333 P.2d 759-60.

In a similar case, the Supreme Court of South Dakota held that "Obviously it would seem unjust and unfair, after appellant was declared the successful bidder and imposed with all the obligations of such, to allow respondents to retract their promise and permit the effect of such retraction to fall upon the appellant... . [W]e believe that reason and justice demand that the doctrine be applied to the present facts. We cannot believe that by accepting the doctrine as controlling in the state of facts before us we will abolish the requirement of a consideration in contract cases, in any different sense than an ordinary estoppel abolishes some legal requirement in its application." Northwestern Engineering Co. v. Ellerman (1943), 69 S.D. 397, 407-8, 10 N.W.2d 879, 883-4.

Other cases which have applied the doctrine of promissory estoppel to construction bid cases are: Janke Construction Co., Inc. v. Vulcan Materials Co. (7th Cir.1976), 527 F.2d 772; Robert Gordon, Inc. v. IngersollRand Co. (7th Cir.1941), 117 F.2d 654; Debron Corp. v. National Homes Construction Corp. (8th Cir.1974), 493 F.2d 352; N. Litterio & Co. v. Glassman Constr. Co. (1963), 115 U.S.App.D.C. 335, 319 F.2d 736; Saliba-Kringlen Corp. v. Allen Engineering Co. (1971), 15 Cal. App. 3d 95, 92 Cal. Rptr. 799; Union Tank Car Co. v. Wheat Bros. (1964), 15 Utah 2d 101, 387 P.2d 1000; S.N. Nielsen v. National Heat & Power Co., Inc. (1975), 32 Ill. App.3d 941, 337 N.E.2d 387; Wargo Builders, Inc. v. Douglas L. Cox Plumbing and Heating, Inc. (1971), 26 Ohio App.2d 1, 268 N.E.2d 597.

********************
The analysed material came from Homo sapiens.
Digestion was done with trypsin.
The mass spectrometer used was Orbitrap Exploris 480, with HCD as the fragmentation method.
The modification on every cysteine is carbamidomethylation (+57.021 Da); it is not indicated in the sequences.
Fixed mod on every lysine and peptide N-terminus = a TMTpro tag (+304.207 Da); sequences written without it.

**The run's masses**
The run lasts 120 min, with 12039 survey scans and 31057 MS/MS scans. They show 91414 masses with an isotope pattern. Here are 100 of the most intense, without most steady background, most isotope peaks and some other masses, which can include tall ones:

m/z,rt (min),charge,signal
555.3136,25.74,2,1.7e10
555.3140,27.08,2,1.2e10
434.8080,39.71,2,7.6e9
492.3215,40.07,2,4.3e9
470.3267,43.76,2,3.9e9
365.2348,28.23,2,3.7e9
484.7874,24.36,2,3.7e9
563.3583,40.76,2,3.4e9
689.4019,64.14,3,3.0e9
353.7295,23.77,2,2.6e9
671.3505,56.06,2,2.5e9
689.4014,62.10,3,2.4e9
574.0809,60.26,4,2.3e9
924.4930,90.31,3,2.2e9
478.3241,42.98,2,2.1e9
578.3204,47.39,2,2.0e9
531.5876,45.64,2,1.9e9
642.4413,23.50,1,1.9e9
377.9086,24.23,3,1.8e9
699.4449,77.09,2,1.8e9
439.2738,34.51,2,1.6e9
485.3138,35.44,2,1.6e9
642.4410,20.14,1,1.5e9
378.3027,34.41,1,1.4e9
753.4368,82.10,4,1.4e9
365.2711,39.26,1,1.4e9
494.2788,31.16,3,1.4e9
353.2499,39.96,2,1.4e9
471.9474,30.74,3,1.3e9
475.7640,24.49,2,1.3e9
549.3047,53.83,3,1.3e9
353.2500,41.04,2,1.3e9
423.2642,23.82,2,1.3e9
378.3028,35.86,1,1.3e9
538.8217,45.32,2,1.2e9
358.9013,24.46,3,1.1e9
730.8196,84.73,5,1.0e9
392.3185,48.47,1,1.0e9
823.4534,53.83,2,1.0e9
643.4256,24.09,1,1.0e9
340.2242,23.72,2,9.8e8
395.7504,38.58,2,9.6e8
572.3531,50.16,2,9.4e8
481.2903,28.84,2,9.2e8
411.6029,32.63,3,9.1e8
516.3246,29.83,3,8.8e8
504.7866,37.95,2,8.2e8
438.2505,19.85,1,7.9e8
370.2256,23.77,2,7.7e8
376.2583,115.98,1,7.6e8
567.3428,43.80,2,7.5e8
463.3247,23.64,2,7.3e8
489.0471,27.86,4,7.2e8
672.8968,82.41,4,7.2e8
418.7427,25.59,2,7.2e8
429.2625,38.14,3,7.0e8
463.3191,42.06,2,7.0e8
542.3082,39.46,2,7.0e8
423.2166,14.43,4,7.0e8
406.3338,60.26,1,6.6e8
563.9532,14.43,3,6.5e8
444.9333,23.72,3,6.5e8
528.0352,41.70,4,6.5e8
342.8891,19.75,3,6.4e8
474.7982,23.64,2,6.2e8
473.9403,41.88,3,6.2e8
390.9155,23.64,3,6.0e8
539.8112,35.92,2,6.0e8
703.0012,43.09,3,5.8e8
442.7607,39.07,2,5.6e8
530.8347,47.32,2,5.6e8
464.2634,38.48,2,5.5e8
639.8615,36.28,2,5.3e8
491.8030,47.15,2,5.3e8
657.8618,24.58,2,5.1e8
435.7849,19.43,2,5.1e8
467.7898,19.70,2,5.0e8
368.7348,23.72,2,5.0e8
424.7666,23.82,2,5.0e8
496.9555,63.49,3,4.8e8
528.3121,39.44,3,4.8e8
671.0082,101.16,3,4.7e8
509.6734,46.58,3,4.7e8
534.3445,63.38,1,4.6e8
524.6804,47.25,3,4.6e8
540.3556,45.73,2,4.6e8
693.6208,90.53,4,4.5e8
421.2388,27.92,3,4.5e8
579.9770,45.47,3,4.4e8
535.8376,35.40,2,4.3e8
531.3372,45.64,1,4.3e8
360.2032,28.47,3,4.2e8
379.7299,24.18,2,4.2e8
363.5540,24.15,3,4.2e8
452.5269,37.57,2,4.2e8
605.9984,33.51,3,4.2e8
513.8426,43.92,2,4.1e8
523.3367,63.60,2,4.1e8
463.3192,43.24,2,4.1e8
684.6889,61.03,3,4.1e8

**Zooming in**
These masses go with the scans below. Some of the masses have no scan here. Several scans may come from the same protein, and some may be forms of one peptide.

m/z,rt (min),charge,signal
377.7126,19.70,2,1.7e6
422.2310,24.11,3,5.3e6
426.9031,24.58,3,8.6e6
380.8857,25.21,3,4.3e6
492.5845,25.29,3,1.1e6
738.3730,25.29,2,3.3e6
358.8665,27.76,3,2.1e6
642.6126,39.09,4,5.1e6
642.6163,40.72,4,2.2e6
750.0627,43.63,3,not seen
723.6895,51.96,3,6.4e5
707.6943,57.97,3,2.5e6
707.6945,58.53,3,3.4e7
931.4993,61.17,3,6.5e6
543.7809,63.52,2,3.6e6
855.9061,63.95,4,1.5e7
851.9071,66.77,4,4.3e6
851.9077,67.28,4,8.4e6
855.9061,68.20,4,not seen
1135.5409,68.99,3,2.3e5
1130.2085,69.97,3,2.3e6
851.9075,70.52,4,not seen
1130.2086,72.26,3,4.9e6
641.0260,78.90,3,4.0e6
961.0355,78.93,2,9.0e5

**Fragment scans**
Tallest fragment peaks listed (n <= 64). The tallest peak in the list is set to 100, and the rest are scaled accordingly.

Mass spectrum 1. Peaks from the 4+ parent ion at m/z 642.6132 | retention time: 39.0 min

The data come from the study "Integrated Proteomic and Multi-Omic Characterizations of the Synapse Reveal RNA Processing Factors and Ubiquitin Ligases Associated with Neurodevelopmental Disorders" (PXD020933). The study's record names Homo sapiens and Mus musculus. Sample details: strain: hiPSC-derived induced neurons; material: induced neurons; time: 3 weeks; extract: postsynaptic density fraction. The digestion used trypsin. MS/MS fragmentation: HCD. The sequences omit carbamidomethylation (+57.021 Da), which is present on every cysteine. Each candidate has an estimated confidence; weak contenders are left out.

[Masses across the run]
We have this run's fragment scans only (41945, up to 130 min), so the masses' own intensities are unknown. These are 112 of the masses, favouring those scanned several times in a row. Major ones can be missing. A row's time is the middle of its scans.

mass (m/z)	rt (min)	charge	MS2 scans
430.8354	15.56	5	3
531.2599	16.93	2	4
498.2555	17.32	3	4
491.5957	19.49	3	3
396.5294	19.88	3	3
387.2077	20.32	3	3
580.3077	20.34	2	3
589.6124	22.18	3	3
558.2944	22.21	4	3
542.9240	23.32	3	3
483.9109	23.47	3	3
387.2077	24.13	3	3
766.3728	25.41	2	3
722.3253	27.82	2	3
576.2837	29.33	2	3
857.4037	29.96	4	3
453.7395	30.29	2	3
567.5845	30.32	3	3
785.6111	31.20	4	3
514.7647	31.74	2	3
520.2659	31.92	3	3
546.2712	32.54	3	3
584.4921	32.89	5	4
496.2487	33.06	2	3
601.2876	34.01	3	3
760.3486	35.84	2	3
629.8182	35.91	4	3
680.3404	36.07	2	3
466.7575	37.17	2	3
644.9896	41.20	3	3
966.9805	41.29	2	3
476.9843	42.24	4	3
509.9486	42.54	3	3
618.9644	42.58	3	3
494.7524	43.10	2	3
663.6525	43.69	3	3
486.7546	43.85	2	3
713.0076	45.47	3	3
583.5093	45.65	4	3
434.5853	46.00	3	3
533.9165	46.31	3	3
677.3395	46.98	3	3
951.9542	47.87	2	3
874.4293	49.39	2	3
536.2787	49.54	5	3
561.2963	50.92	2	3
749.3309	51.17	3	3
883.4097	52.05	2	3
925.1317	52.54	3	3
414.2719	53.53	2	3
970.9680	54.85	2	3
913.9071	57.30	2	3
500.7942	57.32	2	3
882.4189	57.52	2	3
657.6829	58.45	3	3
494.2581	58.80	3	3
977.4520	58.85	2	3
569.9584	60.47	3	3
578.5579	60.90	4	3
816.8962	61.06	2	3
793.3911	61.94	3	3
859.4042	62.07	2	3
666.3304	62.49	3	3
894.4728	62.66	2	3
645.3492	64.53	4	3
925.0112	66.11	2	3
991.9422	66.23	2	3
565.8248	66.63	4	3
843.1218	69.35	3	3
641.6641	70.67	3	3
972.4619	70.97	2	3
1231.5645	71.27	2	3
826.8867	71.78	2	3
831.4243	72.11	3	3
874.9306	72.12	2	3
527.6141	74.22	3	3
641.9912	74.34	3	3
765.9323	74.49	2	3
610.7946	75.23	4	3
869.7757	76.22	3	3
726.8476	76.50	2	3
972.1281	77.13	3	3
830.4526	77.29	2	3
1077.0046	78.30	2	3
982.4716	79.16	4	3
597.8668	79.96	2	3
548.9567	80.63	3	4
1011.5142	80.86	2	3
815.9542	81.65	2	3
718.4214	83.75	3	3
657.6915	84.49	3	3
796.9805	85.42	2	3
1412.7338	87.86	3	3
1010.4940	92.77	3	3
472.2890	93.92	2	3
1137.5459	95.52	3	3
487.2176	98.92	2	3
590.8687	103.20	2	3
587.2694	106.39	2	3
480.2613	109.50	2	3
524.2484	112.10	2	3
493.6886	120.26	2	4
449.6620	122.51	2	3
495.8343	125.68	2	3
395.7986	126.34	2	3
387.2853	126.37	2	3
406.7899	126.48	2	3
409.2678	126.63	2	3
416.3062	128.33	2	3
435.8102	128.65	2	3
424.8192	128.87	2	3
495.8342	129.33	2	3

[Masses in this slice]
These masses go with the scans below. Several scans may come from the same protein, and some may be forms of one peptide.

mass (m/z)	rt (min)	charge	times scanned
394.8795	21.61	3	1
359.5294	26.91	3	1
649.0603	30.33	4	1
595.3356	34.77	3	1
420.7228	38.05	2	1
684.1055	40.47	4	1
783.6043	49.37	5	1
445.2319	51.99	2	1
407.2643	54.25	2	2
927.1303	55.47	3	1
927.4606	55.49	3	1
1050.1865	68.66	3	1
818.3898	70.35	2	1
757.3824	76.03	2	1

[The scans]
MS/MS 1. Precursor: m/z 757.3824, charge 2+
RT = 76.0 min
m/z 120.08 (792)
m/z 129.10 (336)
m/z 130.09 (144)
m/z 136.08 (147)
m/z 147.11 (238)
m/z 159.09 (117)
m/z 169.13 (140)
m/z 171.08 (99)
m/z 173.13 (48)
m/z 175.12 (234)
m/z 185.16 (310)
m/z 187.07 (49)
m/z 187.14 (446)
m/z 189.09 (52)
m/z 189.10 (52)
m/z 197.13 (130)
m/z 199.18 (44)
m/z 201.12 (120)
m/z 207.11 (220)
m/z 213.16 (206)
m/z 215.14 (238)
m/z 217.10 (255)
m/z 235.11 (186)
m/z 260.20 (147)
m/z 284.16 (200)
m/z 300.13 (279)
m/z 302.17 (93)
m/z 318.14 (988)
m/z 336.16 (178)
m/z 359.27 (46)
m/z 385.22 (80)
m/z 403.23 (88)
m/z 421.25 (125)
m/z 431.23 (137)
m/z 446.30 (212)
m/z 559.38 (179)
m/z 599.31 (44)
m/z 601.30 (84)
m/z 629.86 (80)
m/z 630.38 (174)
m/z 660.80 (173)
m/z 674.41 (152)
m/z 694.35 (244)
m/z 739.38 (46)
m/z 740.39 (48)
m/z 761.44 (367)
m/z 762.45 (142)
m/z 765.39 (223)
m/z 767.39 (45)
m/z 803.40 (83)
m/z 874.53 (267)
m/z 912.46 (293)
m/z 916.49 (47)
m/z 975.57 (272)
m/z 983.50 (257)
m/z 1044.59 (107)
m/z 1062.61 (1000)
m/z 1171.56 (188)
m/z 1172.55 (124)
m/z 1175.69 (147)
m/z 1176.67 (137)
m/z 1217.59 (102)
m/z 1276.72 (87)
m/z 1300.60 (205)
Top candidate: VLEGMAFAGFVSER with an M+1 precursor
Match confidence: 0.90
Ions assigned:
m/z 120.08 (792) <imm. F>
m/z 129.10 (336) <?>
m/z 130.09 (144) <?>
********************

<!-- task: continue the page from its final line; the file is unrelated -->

We accept the rationale of these cases and conclude that the doctrine of promissory estoppel as embodied in § 90 of the Restatement of Contracts is applicable *1156 in cases involving commercial transactions as well as those involving gratuitous promises.

Having reached this conclusion, our task is to determine whether there was sufficient evidence of probative value in the case at bar to support each of the elements of promissory estoppel, viz: (1) whether Lyon made a definite promise to Hagerman with the reasonable expectation that the promise would induce action of a definite and substantial character on the part of Hagerman; (2) whether the promise induced such action; (3) whether Hagerman acted in justifiable reliance upon the promise to its detriment; and (4) whether injustice can be avoided only by enforcement of the promise.